Wednesday, November 24, 2010

baby smiles and other loves of mine

Levi had his first real real smile on Halloween and it's by far the cutest thing my eyes have ever looked upon. The trick is having the camera on hand to capture it! Here's a video of him a few weeks ago when he was laying on Clay's lap. Since then he has been smiling alll the time, and I LOVE it! He also loves it when you smile back at him. Sometimes he smiles so big and gets so excited and you can tell he reeally wants to laugh, but can't yet. I'm gunna freak when he's able to laugh too. My sweet little boy!!!

Speaking of Levi, another thing I'm loving is Pendleton's collaboration with Levi's! Yes, a match made in heaven. Both companies have a long, cool, rugged history and are still going strong today. Together, they make me drool. I once scored an awesome Pendleton shirt for Clay at a thrift store for like $3 bucks. Now perhaps I can happen upon the perfect worn in Levi's jacket for him too...

I know I posted about this on my Facebook a short while ago, but if you missed it or wanted another look, here ya go.

I'm loooovvin the poncho/cape thing worn UNDER the jean jacket. Genius! Gotta try that one out.

So Pendleton is definitely on a roll lately, as they've been collaborating with a bunch of other designers as well. I'm diggin their collab with Opening Ceremony too. AHHHH!

I love every item in the last look.

They've even collaborated with Hurley, which I'm usually not a fan of, but loooook! Cutie pie stuff fo sho:

Touche, Hurley, touche. I'm kind of impressed.

The best part about all these dreamboat clothes is that they would look uhhhmazing with my wedge desert boots! Oh yeah.

All images via Pendleton

Monday, November 22, 2010

I heart desert wedges

I've been kiiind of obessed with wedge desert boots lately, they've started to become a growing trend (which I'm not sure is a good or a bad thing, since I don't really like to jump on the trendy bandwagon), but nevertheless I have satisfied my craving and finally found the (almost) perfect pair. I say almost perfect because the heel is a little bit higher than I would have preferred, but I guess you can't have it all!

These babies by Marc Jacobs are what sparked the fire of my lust:

So I got some knockoffs at Nordstrom Rack, yeahyuhhhh!!
The ones I got were a true dark tan, not olive-y, which I like. I also like the fact that they were about $300 cheaper.

Here are some more that have me drooling....

How rad are those yellow ones?! Supies cute if I do say so myself.

But now of course I want...no, need some in black too. The hunt is on, my friends.

Sunday, November 21, 2010


Hello, my friends. Yes, I am alive and well. My apologies for not updating this blog for TWO MONTHS...that's what life with a newborn does to you - makes you fall off the face of the earth for a time.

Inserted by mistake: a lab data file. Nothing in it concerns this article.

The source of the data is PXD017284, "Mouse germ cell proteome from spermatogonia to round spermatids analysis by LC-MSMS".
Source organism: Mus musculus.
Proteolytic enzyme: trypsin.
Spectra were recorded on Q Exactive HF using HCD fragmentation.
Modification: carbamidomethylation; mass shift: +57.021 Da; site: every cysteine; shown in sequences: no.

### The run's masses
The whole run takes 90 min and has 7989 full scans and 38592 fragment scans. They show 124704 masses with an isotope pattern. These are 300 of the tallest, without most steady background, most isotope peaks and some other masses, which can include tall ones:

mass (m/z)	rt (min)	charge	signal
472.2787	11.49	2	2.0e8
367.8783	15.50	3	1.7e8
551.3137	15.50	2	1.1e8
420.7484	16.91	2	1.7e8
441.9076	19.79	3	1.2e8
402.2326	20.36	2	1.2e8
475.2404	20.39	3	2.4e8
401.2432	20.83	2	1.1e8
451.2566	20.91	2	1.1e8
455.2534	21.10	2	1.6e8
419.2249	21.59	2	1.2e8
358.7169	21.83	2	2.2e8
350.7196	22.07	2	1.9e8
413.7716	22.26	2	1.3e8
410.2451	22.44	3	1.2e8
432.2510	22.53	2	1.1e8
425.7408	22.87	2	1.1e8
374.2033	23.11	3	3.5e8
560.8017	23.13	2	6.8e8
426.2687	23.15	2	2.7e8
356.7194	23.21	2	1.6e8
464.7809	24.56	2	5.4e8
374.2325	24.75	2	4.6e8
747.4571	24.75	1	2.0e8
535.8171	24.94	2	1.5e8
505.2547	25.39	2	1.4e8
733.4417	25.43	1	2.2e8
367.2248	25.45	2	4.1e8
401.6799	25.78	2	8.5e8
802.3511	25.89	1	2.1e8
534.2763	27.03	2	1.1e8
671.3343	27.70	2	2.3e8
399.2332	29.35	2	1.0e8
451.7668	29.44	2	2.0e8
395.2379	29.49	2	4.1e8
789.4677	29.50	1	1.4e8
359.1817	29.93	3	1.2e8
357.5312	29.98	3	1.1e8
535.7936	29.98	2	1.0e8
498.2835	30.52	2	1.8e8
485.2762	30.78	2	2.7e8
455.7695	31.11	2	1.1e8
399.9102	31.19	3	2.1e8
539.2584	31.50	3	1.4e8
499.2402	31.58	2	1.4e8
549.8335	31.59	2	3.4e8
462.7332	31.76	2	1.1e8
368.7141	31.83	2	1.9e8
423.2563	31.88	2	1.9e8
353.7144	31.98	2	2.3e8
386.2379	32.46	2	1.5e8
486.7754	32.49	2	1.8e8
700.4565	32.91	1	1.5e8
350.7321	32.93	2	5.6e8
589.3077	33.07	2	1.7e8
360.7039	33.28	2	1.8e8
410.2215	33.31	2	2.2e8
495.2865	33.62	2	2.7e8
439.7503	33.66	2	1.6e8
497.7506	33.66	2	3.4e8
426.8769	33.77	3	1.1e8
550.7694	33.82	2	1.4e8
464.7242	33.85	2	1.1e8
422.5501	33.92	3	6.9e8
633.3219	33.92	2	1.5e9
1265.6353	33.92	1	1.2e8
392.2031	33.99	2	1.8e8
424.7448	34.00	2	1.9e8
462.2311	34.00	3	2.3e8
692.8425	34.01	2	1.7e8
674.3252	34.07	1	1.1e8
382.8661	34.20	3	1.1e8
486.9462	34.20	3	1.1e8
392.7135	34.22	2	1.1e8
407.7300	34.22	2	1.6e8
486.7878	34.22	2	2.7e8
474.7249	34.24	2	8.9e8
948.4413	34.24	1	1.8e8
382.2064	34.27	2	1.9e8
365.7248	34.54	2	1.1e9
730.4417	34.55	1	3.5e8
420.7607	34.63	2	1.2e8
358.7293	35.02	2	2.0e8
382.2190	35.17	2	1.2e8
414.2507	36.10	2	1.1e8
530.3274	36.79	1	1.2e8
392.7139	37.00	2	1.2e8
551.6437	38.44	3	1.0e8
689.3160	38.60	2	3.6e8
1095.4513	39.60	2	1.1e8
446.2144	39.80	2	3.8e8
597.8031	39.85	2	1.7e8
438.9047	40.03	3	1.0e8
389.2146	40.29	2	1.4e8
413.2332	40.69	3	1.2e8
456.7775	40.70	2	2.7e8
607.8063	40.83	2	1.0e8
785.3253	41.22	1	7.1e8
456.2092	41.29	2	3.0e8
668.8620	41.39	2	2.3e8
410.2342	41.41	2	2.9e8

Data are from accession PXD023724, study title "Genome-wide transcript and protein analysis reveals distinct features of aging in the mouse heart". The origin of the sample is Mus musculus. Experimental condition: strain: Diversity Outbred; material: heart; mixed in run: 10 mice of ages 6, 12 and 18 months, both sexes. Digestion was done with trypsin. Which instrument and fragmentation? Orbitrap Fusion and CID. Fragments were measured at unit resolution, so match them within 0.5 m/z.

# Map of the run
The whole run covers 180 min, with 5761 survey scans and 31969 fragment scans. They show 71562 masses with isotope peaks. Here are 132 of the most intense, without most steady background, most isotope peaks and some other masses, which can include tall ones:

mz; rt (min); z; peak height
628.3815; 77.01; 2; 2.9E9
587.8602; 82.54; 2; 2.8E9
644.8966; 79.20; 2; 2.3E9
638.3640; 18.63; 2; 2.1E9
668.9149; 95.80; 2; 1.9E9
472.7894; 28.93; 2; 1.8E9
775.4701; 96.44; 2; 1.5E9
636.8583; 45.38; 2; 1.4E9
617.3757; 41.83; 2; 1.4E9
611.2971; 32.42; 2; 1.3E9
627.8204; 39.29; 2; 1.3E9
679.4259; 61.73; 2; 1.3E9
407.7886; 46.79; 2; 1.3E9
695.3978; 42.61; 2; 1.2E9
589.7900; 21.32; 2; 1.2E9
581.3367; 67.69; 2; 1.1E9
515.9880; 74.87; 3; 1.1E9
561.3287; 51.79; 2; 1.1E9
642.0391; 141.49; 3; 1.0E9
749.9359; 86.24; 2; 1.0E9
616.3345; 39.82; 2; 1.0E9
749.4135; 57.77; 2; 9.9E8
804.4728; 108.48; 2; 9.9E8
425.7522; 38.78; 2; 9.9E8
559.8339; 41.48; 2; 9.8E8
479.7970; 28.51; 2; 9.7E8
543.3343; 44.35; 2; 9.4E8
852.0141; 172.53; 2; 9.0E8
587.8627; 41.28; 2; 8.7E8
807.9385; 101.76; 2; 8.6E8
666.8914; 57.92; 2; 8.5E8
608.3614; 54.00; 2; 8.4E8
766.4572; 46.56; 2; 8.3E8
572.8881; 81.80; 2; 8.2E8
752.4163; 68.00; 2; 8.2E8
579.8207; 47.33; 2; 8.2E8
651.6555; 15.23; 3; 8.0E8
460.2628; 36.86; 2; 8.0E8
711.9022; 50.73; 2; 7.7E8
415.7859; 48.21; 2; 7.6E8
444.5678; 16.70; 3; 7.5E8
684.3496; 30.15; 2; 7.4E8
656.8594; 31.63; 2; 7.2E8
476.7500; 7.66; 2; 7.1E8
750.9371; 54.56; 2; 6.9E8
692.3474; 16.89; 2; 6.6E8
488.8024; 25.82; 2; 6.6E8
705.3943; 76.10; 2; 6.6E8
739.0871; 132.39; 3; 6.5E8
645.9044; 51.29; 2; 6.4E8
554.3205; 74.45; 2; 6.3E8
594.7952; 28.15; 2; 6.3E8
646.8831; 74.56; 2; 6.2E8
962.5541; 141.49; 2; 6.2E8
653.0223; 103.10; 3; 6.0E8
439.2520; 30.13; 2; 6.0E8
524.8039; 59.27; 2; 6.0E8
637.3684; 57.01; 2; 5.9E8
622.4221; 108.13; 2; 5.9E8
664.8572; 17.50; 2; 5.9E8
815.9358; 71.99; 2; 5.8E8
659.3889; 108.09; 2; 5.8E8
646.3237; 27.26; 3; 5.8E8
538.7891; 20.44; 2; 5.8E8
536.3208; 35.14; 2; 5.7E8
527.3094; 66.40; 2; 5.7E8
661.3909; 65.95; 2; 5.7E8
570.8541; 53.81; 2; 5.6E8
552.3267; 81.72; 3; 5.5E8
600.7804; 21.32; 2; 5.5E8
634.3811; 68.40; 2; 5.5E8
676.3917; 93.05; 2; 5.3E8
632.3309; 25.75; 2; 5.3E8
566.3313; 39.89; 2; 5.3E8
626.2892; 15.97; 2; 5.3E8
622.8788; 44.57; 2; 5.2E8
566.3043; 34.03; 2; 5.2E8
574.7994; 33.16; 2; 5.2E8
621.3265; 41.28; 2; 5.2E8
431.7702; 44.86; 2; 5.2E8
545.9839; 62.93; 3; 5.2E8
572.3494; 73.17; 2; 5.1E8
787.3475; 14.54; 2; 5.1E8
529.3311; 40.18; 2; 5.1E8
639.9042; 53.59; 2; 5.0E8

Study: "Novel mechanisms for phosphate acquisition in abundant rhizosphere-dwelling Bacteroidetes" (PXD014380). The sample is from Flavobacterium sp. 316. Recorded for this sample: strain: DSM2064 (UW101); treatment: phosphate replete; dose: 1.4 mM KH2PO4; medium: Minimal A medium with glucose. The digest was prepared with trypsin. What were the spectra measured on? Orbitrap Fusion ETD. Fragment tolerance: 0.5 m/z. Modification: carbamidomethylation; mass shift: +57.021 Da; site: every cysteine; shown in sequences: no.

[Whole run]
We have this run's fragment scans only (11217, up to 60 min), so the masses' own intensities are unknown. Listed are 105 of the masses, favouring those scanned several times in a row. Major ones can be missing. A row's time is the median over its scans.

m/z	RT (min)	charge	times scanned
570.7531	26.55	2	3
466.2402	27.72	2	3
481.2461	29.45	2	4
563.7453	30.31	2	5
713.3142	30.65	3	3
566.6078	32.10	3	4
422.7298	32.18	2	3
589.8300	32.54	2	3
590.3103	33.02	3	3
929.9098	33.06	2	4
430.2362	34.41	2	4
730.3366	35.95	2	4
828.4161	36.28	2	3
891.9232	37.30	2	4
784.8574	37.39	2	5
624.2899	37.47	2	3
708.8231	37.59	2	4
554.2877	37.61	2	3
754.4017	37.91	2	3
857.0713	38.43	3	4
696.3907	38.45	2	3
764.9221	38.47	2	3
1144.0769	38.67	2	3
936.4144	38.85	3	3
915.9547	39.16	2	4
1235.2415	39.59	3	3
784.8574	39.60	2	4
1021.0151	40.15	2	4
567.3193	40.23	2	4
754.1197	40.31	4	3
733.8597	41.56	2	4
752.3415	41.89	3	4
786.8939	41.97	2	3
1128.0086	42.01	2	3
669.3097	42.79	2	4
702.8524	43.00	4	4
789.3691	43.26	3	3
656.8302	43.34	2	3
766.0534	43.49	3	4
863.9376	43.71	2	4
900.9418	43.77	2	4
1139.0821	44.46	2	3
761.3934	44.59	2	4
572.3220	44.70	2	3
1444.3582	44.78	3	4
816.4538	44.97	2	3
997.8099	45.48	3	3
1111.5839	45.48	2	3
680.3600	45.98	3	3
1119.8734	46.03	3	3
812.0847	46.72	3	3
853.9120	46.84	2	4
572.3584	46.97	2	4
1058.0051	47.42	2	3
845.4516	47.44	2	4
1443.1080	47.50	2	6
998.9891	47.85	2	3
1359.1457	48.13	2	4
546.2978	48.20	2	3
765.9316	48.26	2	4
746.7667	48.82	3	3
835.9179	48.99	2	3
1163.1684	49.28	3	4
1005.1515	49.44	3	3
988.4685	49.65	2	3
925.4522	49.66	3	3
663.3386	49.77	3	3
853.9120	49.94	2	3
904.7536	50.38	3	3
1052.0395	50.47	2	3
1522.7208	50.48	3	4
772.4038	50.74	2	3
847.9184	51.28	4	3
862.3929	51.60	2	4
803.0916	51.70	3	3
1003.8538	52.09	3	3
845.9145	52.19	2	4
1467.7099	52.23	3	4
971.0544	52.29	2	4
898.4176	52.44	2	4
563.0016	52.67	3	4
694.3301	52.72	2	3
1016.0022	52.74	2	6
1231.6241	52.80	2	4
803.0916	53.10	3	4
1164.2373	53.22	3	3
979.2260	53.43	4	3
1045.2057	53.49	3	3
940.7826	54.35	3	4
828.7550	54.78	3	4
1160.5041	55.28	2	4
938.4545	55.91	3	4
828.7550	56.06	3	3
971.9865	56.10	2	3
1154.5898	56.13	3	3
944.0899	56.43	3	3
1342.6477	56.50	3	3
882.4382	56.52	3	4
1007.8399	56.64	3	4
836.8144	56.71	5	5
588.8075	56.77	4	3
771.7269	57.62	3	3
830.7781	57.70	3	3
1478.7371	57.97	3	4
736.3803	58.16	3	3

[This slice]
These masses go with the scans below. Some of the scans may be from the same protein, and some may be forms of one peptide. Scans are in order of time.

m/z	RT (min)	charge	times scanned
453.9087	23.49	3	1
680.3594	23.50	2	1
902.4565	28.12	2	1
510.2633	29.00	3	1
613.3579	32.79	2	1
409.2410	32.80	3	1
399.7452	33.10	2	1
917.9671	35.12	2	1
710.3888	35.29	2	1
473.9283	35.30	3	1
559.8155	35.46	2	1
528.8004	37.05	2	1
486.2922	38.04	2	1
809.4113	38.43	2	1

Annnnyway, I figure since I amVERY slowly but surely starting to get slices of more free time back in my life (Levi isn't quite as ravenous anymore and the seemingly 24 hour feeding sessions have waned), I might as well spend it updating all my friends about how Life with Levi...and Beyond is going.

First off, I guess I have to ease into the updates with the official laborious (ha!) story of my labor and delivery. Hope you're interested, if not, just skip this entry and join me next time.

It all started on September 23rd, a warm autumn day to break the streak of unusually grey late summer weather. Now, I planned on working up until a few days before my due date, which was October 4th. Mostly because I could use the money, but also because my job consists of me sitting at a desk for a majority of the time and I figured if I wasn't there I'd just be sitting at home, so I might as well get paid to sit, right? So I got off work that Thursday and headed to the doctor for my 38 week check up. She checked me out and I was "almost 2 cm" dilated and 80% effaced. At the end of the visit, she said "Looks like we might be having a baby this weekend!". This weekend?! My due date was still 11 days away and for some reason the thought of him coming early had never seemed a possibility. First babies are usually late, I'd heard. We'd just have to wait and see.

So I got home and reported back to Clay, who was instantly excited. Even though my pregnancy was pretty close to perfect, I was tired of being huge, tired of peeing every 5 minutes, tired of rotating the same outfits that still somehow fit, tired of being asked "when are you due?" "boy or girl?", and tired of being TIRED. Trivial, I know, but hey, if you've ever been pregnant you know, and if you haven't... you will. Looking back, I shake my head and think how I thought I was tired then...ha! I didn't know what tired was. THOSE were the days! But moving on...